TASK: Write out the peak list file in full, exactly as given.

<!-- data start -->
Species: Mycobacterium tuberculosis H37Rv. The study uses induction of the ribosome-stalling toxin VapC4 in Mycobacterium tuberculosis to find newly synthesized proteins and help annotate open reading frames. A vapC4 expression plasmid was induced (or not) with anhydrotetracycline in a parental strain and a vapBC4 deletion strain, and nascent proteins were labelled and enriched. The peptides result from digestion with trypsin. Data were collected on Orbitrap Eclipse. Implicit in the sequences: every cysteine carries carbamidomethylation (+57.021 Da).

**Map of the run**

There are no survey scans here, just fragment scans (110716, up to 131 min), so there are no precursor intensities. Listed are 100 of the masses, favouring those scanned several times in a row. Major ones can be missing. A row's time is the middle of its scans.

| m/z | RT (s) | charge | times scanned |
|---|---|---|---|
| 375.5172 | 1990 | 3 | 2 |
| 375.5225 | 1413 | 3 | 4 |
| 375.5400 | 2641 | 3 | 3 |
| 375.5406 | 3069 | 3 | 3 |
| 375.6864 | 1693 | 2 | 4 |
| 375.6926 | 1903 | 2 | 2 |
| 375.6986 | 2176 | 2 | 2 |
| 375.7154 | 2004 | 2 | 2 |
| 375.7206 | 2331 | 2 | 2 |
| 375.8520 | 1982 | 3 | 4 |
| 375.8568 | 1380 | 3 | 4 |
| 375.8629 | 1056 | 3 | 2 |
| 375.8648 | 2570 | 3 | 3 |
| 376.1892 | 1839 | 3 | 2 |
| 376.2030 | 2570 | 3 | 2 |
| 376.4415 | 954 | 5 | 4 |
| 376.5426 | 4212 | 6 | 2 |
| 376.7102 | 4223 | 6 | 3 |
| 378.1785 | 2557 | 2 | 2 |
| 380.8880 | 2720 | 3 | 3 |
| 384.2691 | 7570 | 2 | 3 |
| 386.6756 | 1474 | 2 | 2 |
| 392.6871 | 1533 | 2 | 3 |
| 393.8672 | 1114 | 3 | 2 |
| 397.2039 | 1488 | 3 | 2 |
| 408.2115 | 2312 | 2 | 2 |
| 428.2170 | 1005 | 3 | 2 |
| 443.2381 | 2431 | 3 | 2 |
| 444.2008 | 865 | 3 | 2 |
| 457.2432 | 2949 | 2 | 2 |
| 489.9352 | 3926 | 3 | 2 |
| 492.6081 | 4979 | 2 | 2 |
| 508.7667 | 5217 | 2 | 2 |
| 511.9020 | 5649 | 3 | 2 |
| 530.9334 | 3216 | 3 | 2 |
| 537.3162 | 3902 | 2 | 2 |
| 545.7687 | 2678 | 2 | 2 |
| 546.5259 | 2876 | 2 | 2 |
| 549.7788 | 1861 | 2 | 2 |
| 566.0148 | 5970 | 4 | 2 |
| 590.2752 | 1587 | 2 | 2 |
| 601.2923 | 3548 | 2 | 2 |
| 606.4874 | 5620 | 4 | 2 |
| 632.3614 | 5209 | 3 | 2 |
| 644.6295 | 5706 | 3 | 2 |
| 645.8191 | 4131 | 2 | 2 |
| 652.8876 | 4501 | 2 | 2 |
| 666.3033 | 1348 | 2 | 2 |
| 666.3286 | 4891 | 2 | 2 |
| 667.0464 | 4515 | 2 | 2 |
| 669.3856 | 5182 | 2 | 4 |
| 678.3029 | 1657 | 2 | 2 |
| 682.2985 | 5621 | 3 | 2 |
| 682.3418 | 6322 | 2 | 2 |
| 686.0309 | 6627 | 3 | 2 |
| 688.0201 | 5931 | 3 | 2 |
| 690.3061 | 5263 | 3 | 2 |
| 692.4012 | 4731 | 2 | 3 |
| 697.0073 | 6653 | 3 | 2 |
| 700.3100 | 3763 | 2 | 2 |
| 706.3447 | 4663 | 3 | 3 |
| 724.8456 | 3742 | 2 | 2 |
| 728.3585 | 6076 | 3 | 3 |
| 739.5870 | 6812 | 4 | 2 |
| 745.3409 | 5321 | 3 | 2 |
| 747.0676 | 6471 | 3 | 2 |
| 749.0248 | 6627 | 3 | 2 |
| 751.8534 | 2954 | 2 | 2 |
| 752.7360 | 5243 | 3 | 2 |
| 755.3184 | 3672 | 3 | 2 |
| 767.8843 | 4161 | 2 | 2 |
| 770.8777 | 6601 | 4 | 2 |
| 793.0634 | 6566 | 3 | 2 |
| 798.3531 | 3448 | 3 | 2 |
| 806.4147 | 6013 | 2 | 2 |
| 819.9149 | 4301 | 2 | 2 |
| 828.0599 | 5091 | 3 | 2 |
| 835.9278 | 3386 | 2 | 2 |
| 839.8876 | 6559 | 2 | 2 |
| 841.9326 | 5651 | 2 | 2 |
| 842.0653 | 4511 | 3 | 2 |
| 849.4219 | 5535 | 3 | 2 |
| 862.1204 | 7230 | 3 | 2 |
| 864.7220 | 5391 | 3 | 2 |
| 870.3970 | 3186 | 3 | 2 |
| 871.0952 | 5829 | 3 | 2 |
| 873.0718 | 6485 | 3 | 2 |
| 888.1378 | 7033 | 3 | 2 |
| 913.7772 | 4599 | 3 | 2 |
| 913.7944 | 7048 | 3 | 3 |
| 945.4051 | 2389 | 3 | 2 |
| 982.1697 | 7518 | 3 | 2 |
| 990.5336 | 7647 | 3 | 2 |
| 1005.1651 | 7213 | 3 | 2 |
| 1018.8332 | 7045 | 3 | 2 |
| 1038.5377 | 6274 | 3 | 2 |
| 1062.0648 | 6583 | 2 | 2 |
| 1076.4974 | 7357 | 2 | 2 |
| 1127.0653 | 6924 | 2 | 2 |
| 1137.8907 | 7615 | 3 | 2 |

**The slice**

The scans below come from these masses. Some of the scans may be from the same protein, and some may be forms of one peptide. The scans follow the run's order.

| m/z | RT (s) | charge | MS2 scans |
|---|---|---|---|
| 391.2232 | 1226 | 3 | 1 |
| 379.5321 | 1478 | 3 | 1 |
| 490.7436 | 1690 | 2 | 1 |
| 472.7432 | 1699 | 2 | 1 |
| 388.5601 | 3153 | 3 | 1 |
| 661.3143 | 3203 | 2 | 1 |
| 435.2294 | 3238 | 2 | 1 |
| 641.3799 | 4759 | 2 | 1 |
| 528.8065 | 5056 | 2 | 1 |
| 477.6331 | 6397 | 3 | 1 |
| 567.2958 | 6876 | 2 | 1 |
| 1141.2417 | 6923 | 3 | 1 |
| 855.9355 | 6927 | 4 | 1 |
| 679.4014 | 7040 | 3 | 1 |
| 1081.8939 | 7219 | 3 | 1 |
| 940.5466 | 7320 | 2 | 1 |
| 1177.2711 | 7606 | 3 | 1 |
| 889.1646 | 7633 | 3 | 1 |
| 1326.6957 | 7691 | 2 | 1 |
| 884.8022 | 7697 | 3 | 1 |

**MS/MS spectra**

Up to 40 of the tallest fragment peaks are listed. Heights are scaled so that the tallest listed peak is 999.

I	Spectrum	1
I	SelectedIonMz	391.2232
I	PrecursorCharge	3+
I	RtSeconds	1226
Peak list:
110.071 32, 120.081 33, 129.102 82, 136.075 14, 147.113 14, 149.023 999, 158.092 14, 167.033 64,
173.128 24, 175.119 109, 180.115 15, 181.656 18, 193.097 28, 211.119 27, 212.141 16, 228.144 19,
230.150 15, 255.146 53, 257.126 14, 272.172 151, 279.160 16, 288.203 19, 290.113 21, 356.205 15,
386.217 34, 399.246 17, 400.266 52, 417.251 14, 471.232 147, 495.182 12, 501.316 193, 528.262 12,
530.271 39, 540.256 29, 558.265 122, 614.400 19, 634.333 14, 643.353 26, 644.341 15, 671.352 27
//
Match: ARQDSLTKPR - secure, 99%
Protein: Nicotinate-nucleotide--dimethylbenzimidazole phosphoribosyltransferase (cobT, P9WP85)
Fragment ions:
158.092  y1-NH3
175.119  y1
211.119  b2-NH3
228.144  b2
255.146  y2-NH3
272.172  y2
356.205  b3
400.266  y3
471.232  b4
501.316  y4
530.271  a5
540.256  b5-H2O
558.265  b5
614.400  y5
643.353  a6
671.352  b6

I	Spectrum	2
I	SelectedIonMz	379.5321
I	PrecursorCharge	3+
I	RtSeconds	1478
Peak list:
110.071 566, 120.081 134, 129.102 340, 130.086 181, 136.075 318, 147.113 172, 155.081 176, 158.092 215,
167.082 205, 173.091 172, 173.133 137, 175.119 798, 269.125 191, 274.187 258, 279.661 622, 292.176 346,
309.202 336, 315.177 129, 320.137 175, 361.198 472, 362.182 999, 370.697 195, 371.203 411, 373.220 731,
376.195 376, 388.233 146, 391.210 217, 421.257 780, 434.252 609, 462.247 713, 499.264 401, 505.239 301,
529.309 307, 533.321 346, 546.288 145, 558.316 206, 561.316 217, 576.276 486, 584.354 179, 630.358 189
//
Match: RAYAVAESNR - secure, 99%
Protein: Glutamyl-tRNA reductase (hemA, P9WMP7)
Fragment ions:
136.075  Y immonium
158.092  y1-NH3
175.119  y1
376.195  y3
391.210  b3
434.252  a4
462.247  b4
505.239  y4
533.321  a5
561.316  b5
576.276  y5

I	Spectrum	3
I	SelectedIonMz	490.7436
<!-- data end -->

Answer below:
Species: Mycobacterium tuberculosis H37Rv. The study uses induction of the ribosome-stalling toxin VapC4 in Mycobacterium tuberculosis to find newly synthesized proteins and help annotate open reading frames. A vapC4 expression plasmid was induced (or not) with anhydrotetracycline in a parental strain and a vapBC4 deletion strain, and nascent proteins were labelled and enriched. The peptides result from digestion with trypsin. Data were collected on Orbitrap Eclipse. Implicit in the sequences: every cysteine carries carbamidomethylation (+57.021 Da).

**Map of the run**

There are no survey scans here, just fragment scans (110716, up to 131 min), so there are no precursor intensities. Listed are 100 of the masses, favouring those scanned several times in a row. Major ones can be missing. A row's time is the middle of its scans.

| m/z | RT (s) | charge | times scanned |
|---|---|---|---|
| 375.5172 | 1990 | 3 | 2 |
| 375.5225 | 1413 | 3 | 4 |
| 375.5400 | 2641 | 3 | 3 |
| 375.5406 | 3069 | 3 | 3 |
| 375.6864 | 1693 | 2 | 4 |
| 375.6926 | 1903 | 2 | 2 |
| 375.6986 | 2176 | 2 | 2 |
| 375.7154 | 2004 | 2 | 2 |
| 375.7206 | 2331 | 2 | 2 |
| 375.8520 | 1982 | 3 | 4 |
| 375.8568 | 1380 | 3 | 4 |
| 375.8629 | 1056 | 3 | 2 |
| 375.8648 | 2570 | 3 | 3 |
| 376.1892 | 1839 | 3 | 2 |
| 376.2030 | 2570 | 3 | 2 |
| 376.4415 | 954 | 5 | 4 |
| 376.5426 | 4212 | 6 | 2 |
| 376.7102 | 4223 | 6 | 3 |
| 378.1785 | 2557 | 2 | 2 |
| 380.8880 | 2720 | 3 | 3 |
| 384.2691 | 7570 | 2 | 3 |
| 386.6756 | 1474 | 2 | 2 |
| 392.6871 | 1533 | 2 | 3 |
| 393.8672 | 1114 | 3 | 2 |
| 397.2039 | 1488 | 3 | 2 |
| 408.2115 | 2312 | 2 | 2 |
| 428.2170 | 1005 | 3 | 2 |
| 443.2381 | 2431 | 3 | 2 |
| 444.2008 | 865 | 3 | 2 |
| 457.2432 | 2949 | 2 | 2 |
| 489.9352 | 3926 | 3 | 2 |
| 492.6081 | 4979 | 2 | 2 |
| 508.7667 | 5217 | 2 | 2 |
| 511.9020 | 5649 | 3 | 2 |
| 530.9334 | 3216 | 3 | 2 |
| 537.3162 | 3902 | 2 | 2 |
| 545.7687 | 2678 | 2 | 2 |
| 546.5259 | 2876 | 2 | 2 |
| 549.7788 | 1861 | 2 | 2 |
| 566.0148 | 5970 | 4 | 2 |
| 590.2752 | 1587 | 2 | 2 |
| 601.2923 | 3548 | 2 | 2 |
| 606.4874 | 5620 | 4 | 2 |
| 632.3614 | 5209 | 3 | 2 |
| 644.6295 | 5706 | 3 | 2 |
| 645.8191 | 4131 | 2 | 2 |
| 652.8876 | 4501 | 2 | 2 |
| 666.3033 | 1348 | 2 | 2 |
| 666.3286 | 4891 | 2 | 2 |
| 667.0464 | 4515 | 2 | 2 |
| 669.3856 | 5182 | 2 | 4 |
| 678.3029 | 1657 | 2 | 2 |
| 682.2985 | 5621 | 3 | 2 |
| 682.3418 | 6322 | 2 | 2 |
| 686.0309 | 6627 | 3 | 2 |
| 688.0201 | 5931 | 3 | 2 |
| 690.3061 | 5263 | 3 | 2 |
| 692.4012 | 4731 | 2 | 3 |
| 697.0073 | 6653 | 3 | 2 |
| 700.3100 | 3763 | 2 | 2 |
| 706.3447 | 4663 | 3 | 3 |
| 724.8456 | 3742 | 2 | 2 |
| 728.3585 | 6076 | 3 | 3 |
| 739.5870 | 6812 | 4 | 2 |
| 745.3409 | 5321 | 3 | 2 |
| 747.0676 | 6471 | 3 | 2 |
| 749.0248 | 6627 | 3 | 2 |
| 751.8534 | 2954 | 2 | 2 |
| 752.7360 | 5243 | 3 | 2 |
| 755.3184 | 3672 | 3 | 2 |
| 767.8843 | 4161 | 2 | 2 |
| 770.8777 | 6601 | 4 | 2 |
| 793.0634 | 6566 | 3 | 2 |
| 798.3531 | 3448 | 3 | 2 |
| 806.4147 | 6013 | 2 | 2 |
| 819.9149 | 4301 | 2 | 2 |
| 828.0599 | 5091 | 3 | 2 |
| 835.9278 | 3386 | 2 | 2 |
| 839.8876 | 6559 | 2 | 2 |
| 841.9326 | 5651 | 2 | 2 |
| 842.0653 | 4511 | 3 | 2 |
| 849.4219 | 5535 | 3 | 2 |
| 862.1204 | 7230 | 3 | 2 |
| 864.7220 | 5391 | 3 | 2 |
| 870.3970 | 3186 | 3 | 2 |
| 871.0952 | 5829 | 3 | 2 |
| 873.0718 | 6485 | 3 | 2 |
| 888.1378 | 7033 | 3 | 2 |
| 913.7772 | 4599 | 3 | 2 |
| 913.7944 | 7048 | 3 | 3 |
| 945.4051 | 2389 | 3 | 2 |
| 982.1697 | 7518 | 3 | 2 |
| 990.5336 | 7647 | 3 | 2 |
| 1005.1651 | 7213 | 3 | 2 |
| 1018.8332 | 7045 | 3 | 2 |
| 1038.5377 | 6274 | 3 | 2 |
| 1062.0648 | 6583 | 2 | 2 |
| 1076.4974 | 7357 | 2 | 2 |
| 1127.0653 | 6924 | 2 | 2 |
| 1137.8907 | 7615 | 3 | 2 |

**The slice**

The scans below come from these masses. Some of the scans may be from the same protein, and some may be forms of one peptide. The scans follow the run's order.

| m/z | RT (s) | charge | MS2 scans |
|---|---|---|---|
| 391.2232 | 1226 | 3 | 1 |
| 379.5321 | 1478 | 3 | 1 |
| 490.7436 | 1690 | 2 | 1 |
| 472.7432 | 1699 | 2 | 1 |
| 388.5601 | 3153 | 3 | 1 |
| 661.3143 | 3203 | 2 | 1 |
| 435.2294 | 3238 | 2 | 1 |
| 641.3799 | 4759 | 2 | 1 |
| 528.8065 | 5056 | 2 | 1 |
| 477.6331 | 6397 | 3 | 1 |
| 567.2958 | 6876 | 2 | 1 |
| 1141.2417 | 6923 | 3 | 1 |
| 855.9355 | 6927 | 4 | 1 |
| 679.4014 | 7040 | 3 | 1 |
| 1081.8939 | 7219 | 3 | 1 |
| 940.5466 | 7320 | 2 | 1 |
| 1177.2711 | 7606 | 3 | 1 |
| 889.1646 | 7633 | 3 | 1 |
| 1326.6957 | 7691 | 2 | 1 |
| 884.8022 | 7697 | 3 | 1 |

**MS/MS spectra**

Up to 40 of the tallest fragment peaks are listed. Heights are scaled so that the tallest listed peak is 999.

I	Spectrum	1
I	SelectedIonMz	391.2232
I	PrecursorCharge	3+
I	RtSeconds	1226
Peak list:
110.071 32, 120.081 33, 129.102 82, 136.075 14, 147.113 14, 149.023 999, 158.092 14, 167.033 64,
173.128 24, 175.119 109, 180.115 15, 181.656 18, 193.097 28, 211.119 27, 212.141 16, 228.144 19,
230.150 15, 255.146 53, 257.126 14, 272.172 151, 279.160 16, 288.203 19, 290.113 21, 356.205 15,
386.217 34, 399.246 17, 400.266 52, 417.251 14, 471.232 147, 495.182 12, 501.316 193, 528.262 12,
530.271 39, 540.256 29, 558.265 122, 614.400 19, 634.333 14, 643.353 26, 644.341 15, 671.352 27
//
Match: ARQDSLTKPR - secure, 99%
Protein: Nicotinate-nucleotide--dimethylbenzimidazole phosphoribosyltransferase (cobT, P9WP85)
Fragment ions:
158.092  y1-NH3
175.119  y1
211.119  b2-NH3
228.144  b2
255.146  y2-NH3
272.172  y2
356.205  b3
400.266  y3
471.232  b4
501.316  y4
530.271  a5
540.256  b5-H2O
558.265  b5
614.400  y5
643.353  a6
671.352  b6

I	Spectrum	2
I	SelectedIonMz	379.5321
I	PrecursorCharge	3+
I	RtSeconds	1478
Peak list:
110.071 566, 120.081 134, 129.102 340, 130.086 181, 136.075 318, 147.113 172, 155.081 176, 158.092 215,
167.082 205, 173.091 172, 173.133 137, 175.119 798, 269.125 191, 274.187 258, 279.661 622, 292.176 346,
309.202 336, 315.177 129, 320.137 175, 361.198 472, 362.182 999, 370.697 195, 371.203 411, 373.220 731,
376.195 376, 388.233 146, 391.210 217, 421.257 780, 434.252 609, 462.247 713, 499.264 401, 505.239 301,
529.309 307, 533.321 346, 546.288 145, 558.316 206, 561.316 217, 576.276 486, 584.354 179, 630.358 189
//
Match: RAYAVAESNR - secure, 99%
Protein: Glutamyl-tRNA reductase (hemA, P9WMP7)
Fragment ions:
136.075  Y immonium
158.092  y1-NH3
175.119  y1
376.195  y3
391.210  b3
434.252  a4
462.247  b4
505.239  y4
533.321  a5
561.316  b5
576.276  y5

I	Spectrum	3
I	SelectedIonMz	490.7436